End Online Sex Trafficking

End Online Sex Trafficking

The US Senate is scheduled to take up H.R. 1865, the Allow States and Victims to Fight Online Sex Trafficking Act (FOSTA). The legislation and the companion Senate bill – S. 1693, the Stop Enabling Sex Traffickers Act (SESTA) – sponsored by Senator Rob Portman (OH) make it clear that trafficking websites such as Backpage.com are not protected from accountability by the Communications Decency Act.


The National Federation of Republican Women (NFRW) has been a leader in the fight to stop human trafficking

  • The NFRW provided important support to secure passage of the Justice for Victims of Trafficking Act in 2015 and the Abolish Human Trafficking Act in 2017.
  • Founded in 1938, the NFRW is one of the largest women’s political organizations in the U.S. with tens of thousands of members in over 1,400 clubs around the country.

Human Trafficking is a crime that disproportionately affects women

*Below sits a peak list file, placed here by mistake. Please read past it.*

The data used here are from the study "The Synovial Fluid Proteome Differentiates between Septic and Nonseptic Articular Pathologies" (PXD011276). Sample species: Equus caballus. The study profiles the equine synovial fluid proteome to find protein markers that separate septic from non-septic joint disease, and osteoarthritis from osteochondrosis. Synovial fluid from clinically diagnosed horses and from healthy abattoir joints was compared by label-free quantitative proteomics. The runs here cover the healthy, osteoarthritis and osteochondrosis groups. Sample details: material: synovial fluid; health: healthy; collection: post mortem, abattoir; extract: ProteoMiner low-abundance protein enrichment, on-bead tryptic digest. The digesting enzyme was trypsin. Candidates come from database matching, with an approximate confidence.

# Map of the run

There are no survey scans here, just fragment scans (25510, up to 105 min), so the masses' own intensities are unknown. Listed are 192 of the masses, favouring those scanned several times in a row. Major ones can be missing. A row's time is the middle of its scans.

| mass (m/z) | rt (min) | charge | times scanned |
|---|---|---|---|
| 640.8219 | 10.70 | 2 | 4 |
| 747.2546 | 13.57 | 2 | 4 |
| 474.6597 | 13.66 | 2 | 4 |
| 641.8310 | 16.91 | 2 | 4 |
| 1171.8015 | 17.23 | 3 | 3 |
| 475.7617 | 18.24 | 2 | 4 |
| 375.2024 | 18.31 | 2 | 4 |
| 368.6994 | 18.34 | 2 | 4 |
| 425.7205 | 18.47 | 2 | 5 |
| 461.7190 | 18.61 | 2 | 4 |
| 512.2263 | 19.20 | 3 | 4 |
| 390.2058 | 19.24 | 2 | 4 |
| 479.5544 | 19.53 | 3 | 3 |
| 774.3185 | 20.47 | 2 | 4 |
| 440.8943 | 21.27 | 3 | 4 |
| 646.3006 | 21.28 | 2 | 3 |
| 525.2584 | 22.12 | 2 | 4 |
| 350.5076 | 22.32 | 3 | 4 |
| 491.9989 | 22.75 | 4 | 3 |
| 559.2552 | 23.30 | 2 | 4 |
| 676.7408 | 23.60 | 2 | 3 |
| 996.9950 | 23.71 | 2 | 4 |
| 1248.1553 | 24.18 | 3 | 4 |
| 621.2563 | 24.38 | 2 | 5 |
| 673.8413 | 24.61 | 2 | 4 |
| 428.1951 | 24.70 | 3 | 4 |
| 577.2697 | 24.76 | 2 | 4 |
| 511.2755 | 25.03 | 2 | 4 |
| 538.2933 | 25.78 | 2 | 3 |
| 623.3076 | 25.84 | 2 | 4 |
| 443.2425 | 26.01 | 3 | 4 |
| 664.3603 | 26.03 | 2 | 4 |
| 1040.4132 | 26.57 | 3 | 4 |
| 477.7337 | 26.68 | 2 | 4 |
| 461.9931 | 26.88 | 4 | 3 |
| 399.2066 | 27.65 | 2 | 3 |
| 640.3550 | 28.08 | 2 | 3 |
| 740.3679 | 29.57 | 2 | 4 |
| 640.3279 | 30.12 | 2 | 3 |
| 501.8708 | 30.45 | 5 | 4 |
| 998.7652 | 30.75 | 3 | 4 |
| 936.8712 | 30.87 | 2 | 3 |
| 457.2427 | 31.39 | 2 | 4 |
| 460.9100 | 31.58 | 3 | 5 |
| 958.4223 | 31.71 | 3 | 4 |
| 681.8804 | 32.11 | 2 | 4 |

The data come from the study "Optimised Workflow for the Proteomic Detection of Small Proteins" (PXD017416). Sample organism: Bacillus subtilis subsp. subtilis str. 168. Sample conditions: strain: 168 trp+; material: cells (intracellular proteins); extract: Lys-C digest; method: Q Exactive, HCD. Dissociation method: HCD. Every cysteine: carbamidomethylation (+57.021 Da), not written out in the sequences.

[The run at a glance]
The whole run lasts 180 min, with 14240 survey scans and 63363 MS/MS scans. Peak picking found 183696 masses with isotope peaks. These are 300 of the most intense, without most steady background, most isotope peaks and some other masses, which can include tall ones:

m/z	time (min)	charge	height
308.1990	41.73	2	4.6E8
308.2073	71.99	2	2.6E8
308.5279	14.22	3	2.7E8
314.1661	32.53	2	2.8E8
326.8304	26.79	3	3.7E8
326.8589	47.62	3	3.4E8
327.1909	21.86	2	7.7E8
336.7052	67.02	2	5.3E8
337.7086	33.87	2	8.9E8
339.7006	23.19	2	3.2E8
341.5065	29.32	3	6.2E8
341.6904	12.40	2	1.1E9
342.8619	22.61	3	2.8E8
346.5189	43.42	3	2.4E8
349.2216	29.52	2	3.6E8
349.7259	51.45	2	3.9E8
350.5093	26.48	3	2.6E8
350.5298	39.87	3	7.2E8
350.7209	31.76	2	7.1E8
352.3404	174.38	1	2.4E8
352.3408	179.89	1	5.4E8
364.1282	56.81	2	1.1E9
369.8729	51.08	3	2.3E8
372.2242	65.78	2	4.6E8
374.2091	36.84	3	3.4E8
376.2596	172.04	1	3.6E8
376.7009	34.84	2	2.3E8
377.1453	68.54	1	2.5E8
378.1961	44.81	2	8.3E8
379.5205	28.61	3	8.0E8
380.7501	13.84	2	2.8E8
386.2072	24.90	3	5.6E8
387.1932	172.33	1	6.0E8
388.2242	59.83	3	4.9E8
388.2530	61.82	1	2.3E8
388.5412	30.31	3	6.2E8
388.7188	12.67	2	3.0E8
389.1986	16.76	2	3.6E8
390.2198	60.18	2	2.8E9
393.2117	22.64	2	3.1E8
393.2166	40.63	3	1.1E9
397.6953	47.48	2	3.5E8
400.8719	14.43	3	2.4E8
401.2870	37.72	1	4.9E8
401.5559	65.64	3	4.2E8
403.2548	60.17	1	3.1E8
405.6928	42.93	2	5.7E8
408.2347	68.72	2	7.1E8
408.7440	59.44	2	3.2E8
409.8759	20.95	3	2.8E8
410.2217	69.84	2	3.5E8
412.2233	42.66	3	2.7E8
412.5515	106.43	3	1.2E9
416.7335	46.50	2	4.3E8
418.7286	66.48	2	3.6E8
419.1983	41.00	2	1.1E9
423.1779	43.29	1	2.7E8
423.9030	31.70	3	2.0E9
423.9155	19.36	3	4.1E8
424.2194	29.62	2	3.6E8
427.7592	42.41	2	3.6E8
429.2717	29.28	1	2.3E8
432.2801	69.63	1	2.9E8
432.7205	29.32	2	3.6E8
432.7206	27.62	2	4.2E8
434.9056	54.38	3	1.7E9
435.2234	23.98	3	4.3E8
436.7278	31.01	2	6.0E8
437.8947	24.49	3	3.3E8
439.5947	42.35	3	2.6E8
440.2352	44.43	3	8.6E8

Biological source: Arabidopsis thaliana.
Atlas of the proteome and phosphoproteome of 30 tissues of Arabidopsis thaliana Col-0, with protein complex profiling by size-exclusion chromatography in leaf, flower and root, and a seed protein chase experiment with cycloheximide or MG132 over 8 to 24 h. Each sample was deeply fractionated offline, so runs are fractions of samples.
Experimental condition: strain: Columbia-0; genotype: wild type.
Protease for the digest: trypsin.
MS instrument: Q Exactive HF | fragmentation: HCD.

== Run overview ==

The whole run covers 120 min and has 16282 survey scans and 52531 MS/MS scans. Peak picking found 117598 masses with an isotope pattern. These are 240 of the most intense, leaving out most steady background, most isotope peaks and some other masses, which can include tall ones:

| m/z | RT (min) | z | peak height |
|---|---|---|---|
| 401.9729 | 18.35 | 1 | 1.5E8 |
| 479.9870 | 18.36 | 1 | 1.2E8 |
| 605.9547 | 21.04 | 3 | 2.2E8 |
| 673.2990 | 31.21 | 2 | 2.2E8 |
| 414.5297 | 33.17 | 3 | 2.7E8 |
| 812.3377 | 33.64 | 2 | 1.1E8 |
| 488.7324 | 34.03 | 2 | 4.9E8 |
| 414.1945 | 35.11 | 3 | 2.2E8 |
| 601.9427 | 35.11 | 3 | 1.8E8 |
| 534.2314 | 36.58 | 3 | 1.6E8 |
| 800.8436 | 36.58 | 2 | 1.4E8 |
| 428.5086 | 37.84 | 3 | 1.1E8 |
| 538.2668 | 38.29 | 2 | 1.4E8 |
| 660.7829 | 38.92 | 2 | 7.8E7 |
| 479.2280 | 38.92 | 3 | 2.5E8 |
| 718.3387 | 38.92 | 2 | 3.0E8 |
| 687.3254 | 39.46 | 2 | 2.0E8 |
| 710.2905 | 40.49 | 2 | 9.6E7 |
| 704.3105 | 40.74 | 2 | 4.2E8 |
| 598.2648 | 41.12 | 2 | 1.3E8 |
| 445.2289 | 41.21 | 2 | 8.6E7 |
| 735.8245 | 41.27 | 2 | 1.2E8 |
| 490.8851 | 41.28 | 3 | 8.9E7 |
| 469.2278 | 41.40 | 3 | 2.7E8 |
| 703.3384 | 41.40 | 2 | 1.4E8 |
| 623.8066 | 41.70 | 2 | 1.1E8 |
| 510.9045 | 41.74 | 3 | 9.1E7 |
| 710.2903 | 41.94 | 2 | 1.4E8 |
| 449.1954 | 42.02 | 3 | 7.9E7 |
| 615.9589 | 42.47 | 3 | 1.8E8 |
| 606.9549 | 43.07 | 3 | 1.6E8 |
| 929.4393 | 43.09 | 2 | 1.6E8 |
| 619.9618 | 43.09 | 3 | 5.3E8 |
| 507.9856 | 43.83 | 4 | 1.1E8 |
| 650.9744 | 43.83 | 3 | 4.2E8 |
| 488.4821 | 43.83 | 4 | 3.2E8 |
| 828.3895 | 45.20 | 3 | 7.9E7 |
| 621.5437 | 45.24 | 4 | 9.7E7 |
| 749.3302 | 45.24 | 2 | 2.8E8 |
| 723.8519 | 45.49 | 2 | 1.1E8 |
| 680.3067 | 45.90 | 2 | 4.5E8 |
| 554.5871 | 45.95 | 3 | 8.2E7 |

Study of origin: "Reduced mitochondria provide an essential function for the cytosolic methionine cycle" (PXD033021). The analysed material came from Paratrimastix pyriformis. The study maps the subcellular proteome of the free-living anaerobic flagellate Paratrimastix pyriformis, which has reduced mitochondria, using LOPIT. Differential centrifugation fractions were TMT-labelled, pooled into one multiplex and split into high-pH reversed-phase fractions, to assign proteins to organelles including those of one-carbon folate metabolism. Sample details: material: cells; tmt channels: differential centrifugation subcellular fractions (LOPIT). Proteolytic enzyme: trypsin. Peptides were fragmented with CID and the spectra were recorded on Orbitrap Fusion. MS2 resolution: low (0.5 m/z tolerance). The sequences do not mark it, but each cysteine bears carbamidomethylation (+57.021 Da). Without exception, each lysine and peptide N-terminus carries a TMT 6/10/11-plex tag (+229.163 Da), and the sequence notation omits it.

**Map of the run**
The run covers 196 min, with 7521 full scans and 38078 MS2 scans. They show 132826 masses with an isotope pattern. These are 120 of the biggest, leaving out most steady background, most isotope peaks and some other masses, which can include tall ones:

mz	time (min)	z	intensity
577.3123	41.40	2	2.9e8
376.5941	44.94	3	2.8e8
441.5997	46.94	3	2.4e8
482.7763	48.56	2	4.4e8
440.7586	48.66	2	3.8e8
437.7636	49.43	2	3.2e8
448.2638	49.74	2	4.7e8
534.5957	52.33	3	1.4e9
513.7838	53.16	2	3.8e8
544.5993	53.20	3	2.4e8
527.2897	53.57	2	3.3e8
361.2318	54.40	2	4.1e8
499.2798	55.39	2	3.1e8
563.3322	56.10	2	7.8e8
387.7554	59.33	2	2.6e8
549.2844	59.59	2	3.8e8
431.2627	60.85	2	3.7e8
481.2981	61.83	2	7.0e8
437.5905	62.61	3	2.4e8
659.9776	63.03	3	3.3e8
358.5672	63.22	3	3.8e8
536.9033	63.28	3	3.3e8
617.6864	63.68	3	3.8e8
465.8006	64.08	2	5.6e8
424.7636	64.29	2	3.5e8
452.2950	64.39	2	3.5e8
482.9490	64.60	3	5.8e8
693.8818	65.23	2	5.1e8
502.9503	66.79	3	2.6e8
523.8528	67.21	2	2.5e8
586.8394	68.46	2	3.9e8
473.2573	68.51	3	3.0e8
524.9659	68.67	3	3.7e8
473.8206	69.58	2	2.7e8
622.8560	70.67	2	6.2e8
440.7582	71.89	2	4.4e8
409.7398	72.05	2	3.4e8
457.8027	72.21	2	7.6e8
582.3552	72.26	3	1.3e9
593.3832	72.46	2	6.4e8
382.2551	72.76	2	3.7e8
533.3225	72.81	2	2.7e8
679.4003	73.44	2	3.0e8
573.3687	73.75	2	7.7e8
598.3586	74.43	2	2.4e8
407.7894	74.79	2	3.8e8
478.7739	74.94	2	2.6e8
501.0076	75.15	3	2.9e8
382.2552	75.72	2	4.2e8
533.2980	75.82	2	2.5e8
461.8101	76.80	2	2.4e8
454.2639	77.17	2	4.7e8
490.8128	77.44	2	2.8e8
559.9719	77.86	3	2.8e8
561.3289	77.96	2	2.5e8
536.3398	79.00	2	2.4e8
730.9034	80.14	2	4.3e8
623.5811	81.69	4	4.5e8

• The average victim is a girl between the ages of 12 and 14 years old.
  • More than 90 percent of suspected sex trafficking cases and 57 percent of labor trafficking cases tracked by the National Human Trafficking Resource Center in 2015 involved women.
  • Human trafficking occurs in every state in the U.S.

The Internet has facilitated explosive growth in human trafficking

  • The National Center for Missing and Exploited Children reported an 846% increase in reports of suspected child sex trafficking from 2010 to 2015.
  • The organization found the spike to be “directly correlated to the increased use of the internet to sell children for sex.”

The Communications Decency Act is being used to shield sex traffickers

  • Congress put criminal penalties in place to guard against sex trafficking in the Trafficking Victims Protection Act.
  • Court rulings have made it clear that Congress must amend the Communications Decency Act to hold accountable those who run sites that facilitate sex trafficking.

FOSTA-SESTA will help prosecute sex traffickers and bring justice to victims.

  • FOSTA-SESTA eliminates the Communications Decency Act as a defense for websites that knowingly facilitate sex trafficking.
  • The legislation empowers state law enforcement to enforce criminal statutes against websites and introduces new civil penalties for violations of federal criminal law relating to online sex trafficking.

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